Events | Lecture and Panel Discussion: "J. R. Davidson – A California Modernist"

Los Angeles, CA | November 6, 2019 | 7:00 PM

Southern California has been one of the centers of modern architecture. An important but typically overlooked figure was the Berlin-born architect Julius Ralph Davidson. Davidson, who lived in Los Angeles since the beginning of the 1920s, worked in the field of interior design and furniture design before he began focusing on architectural projects.

In 1940, Davidson got in touch with author Thomas Mann. Mann spent the previous years of his exile in Princeton but decided to move to Los Angeles with his family. The Manns bought a property in the hills of Pacific Palisades and hired J.R. Davidson to build their house, which was intended to be aligned with the family’s lifestyle as well as their daily routines.

Whereas Davidson’s previous houses were built in an international style, the house on San Remo Drive resembles a moderate modernist design. The interior embodied German bourgeois culture in contrast to the modern white appearance of the house. Journalist Heinrich Wefing noted: “The outside form suggests an adjustment to the new Californian world, while on the inside, you see the attempt to reconstruct, even if only partially, what was lost.”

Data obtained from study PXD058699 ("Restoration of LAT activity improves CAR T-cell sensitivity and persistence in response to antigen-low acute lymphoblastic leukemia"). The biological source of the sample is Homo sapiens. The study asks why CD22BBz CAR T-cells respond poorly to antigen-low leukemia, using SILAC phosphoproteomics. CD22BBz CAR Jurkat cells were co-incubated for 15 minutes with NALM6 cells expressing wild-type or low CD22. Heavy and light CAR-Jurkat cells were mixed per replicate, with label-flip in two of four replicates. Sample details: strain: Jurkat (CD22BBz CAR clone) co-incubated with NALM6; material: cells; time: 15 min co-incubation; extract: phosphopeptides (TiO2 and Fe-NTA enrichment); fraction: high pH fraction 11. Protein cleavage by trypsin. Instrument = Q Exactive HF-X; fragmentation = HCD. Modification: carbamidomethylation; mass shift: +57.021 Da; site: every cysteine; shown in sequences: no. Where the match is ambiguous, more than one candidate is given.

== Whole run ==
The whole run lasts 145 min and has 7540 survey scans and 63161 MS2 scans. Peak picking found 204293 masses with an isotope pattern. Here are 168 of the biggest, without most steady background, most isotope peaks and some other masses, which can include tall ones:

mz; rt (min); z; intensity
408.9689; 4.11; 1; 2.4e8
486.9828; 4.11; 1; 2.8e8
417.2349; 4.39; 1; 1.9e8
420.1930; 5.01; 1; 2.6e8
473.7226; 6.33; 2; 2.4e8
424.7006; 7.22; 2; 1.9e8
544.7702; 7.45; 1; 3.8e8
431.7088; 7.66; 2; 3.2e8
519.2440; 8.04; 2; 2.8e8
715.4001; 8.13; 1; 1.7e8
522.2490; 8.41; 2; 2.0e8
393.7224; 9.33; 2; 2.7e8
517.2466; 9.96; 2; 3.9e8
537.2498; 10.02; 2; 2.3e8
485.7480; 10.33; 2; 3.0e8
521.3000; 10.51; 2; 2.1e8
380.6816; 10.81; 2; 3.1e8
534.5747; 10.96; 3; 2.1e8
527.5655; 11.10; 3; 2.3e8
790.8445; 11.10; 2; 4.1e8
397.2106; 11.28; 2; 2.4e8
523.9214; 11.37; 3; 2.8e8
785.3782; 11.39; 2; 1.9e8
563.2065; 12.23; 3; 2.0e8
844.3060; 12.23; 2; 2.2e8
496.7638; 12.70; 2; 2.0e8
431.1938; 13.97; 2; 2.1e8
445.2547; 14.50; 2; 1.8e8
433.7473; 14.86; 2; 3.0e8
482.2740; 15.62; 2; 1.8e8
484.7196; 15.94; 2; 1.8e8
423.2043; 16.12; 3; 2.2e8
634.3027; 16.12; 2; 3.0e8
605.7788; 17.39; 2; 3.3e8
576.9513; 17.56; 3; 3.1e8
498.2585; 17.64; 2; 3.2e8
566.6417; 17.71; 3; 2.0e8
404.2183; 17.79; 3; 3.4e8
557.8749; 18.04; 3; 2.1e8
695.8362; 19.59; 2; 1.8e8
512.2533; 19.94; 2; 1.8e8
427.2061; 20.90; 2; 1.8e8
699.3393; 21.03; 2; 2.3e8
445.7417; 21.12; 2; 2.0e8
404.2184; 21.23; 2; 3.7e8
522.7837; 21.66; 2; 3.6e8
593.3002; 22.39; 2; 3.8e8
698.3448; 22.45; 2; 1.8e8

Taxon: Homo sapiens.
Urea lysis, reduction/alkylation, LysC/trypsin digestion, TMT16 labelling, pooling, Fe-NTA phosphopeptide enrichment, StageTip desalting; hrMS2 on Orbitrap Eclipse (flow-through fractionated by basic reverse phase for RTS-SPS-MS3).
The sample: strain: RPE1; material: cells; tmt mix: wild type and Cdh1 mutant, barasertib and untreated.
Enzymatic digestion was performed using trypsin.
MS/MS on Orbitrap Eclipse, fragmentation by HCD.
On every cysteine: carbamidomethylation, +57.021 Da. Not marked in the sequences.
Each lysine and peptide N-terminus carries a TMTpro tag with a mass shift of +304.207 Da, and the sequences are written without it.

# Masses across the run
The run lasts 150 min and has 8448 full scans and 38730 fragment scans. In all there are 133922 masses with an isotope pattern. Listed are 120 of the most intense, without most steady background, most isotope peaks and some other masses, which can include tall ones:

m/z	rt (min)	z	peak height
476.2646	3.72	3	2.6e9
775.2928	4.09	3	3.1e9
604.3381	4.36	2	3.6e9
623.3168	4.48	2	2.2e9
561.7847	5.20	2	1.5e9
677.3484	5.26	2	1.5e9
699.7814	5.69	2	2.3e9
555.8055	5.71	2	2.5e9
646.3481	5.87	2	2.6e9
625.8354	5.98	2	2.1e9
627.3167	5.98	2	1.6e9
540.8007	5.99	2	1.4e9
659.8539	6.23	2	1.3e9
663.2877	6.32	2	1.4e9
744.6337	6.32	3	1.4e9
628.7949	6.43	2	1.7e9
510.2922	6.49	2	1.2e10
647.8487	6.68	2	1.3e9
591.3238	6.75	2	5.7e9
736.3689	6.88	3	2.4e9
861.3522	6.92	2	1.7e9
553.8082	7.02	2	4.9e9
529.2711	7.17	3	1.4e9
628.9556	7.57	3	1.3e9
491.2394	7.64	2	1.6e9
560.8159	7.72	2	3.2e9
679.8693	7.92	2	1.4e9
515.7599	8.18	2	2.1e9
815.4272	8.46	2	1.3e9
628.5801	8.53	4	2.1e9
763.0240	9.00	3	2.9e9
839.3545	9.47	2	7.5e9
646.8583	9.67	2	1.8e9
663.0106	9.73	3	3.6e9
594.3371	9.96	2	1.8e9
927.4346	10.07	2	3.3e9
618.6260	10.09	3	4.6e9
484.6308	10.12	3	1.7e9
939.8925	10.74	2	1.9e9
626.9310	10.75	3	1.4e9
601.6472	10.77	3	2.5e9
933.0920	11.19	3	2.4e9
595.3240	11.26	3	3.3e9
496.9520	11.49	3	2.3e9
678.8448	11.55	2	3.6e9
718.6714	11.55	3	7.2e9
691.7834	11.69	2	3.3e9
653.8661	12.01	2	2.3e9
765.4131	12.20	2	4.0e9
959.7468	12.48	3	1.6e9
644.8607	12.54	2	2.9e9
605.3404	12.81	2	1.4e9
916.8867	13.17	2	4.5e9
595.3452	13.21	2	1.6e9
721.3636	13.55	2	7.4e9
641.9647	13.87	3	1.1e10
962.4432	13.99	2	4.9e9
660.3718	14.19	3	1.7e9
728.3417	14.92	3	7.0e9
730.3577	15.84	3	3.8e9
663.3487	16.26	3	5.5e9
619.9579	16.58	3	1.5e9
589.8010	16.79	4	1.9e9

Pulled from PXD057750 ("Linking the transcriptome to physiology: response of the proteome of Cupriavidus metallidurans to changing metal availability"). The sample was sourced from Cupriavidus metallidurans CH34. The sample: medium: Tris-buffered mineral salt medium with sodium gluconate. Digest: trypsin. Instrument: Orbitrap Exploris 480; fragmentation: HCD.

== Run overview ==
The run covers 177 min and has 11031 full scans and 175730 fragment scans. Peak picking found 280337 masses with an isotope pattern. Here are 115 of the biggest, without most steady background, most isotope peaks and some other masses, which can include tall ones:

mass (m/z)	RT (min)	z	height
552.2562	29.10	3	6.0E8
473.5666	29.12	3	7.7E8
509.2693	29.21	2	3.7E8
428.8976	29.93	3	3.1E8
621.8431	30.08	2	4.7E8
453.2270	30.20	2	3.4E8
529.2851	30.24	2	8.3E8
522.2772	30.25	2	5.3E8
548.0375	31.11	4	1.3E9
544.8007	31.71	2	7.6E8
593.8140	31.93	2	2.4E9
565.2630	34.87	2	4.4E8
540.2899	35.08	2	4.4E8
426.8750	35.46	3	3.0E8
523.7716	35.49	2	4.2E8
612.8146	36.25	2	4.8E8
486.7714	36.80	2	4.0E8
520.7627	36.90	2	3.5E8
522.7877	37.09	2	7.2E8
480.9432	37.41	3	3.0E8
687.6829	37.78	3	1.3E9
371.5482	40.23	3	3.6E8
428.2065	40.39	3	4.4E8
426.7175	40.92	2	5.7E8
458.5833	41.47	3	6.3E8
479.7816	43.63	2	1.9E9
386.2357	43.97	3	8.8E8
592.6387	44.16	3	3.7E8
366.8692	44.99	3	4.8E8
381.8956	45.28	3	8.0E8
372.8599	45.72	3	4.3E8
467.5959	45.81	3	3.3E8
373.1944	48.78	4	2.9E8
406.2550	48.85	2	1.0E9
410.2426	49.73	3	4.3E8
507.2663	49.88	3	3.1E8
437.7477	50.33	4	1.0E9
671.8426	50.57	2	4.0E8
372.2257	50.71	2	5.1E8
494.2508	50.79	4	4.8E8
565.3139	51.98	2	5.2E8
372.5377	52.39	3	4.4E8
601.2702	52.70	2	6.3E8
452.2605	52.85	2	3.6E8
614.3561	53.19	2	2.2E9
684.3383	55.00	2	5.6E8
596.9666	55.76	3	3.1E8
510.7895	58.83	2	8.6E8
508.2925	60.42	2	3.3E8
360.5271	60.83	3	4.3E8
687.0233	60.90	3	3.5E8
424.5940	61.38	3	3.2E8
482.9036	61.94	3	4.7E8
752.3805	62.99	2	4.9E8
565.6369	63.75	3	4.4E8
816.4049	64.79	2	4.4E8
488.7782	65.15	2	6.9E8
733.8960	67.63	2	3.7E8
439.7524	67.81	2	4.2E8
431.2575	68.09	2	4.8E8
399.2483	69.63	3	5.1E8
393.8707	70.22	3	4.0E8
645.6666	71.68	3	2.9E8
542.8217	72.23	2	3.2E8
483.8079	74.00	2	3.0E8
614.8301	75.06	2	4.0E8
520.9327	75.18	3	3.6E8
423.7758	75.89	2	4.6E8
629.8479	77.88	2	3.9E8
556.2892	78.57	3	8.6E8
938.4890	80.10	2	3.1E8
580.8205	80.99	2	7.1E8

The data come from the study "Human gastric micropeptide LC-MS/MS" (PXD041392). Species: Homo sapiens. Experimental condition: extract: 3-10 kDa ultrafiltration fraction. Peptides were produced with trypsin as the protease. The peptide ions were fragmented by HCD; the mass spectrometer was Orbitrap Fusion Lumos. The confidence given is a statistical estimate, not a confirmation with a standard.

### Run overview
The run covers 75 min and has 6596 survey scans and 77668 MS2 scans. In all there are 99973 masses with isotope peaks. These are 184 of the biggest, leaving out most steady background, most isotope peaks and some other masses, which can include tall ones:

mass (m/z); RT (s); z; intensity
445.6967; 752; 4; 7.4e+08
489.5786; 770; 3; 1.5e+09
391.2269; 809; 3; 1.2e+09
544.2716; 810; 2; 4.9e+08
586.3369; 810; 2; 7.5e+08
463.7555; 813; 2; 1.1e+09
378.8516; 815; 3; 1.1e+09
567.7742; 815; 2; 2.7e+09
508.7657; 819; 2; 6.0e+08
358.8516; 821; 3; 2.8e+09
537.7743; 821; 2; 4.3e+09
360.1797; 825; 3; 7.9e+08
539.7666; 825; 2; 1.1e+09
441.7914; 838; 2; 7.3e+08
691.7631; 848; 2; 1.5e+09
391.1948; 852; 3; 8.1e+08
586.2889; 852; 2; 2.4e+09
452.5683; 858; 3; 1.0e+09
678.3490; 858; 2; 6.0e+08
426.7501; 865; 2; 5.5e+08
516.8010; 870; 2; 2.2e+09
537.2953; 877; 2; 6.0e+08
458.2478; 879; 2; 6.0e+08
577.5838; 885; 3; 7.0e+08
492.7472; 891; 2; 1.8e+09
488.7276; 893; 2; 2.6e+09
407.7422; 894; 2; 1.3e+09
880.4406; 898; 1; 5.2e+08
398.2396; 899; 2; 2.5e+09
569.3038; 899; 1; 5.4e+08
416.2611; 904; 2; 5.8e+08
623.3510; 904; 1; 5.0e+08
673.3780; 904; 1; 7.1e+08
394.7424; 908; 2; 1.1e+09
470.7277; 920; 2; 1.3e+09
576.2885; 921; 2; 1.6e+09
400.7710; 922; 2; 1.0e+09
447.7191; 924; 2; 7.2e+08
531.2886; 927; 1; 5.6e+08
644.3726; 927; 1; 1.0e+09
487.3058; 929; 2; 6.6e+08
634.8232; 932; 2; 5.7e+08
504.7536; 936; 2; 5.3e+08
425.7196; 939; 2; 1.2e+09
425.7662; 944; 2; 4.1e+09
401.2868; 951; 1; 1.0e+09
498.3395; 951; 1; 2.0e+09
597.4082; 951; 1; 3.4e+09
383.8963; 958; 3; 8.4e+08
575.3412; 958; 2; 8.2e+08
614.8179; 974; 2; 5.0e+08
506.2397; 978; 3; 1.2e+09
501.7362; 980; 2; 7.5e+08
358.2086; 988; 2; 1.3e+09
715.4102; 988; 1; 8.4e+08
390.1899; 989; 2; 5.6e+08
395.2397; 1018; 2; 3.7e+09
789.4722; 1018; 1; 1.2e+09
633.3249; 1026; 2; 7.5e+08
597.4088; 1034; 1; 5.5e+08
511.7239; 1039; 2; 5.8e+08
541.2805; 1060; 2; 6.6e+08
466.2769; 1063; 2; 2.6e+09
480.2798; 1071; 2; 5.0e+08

Panelists include Lilian Pfaff, Davidson scholar, author and curator of the current exhibit at University of California, Santa Barbara “J.R. Davidson: A European Contribution to California Modernism.” After her lecture she will be joined by Christopher Long, Ph.D. the Martin S. Kermacy Centennial Professorship in Architecture at the University of Texas and Monica Penick, Ph.D. and Associate Professor of Design at the University of Texas. The panel will be moderated by Kenneth Briesch, Ph.D. Associate Professor at the School of Architecture at the University of Southern California.


Thomas Mann House
1550 N San Remo Drive
Pacific Palisades, CA 90272

Wednesday, November 6, 2019 - 7pm

Participation by invitation only.

An event in cooperation with Society of Architectural Historians/Southern California Chapter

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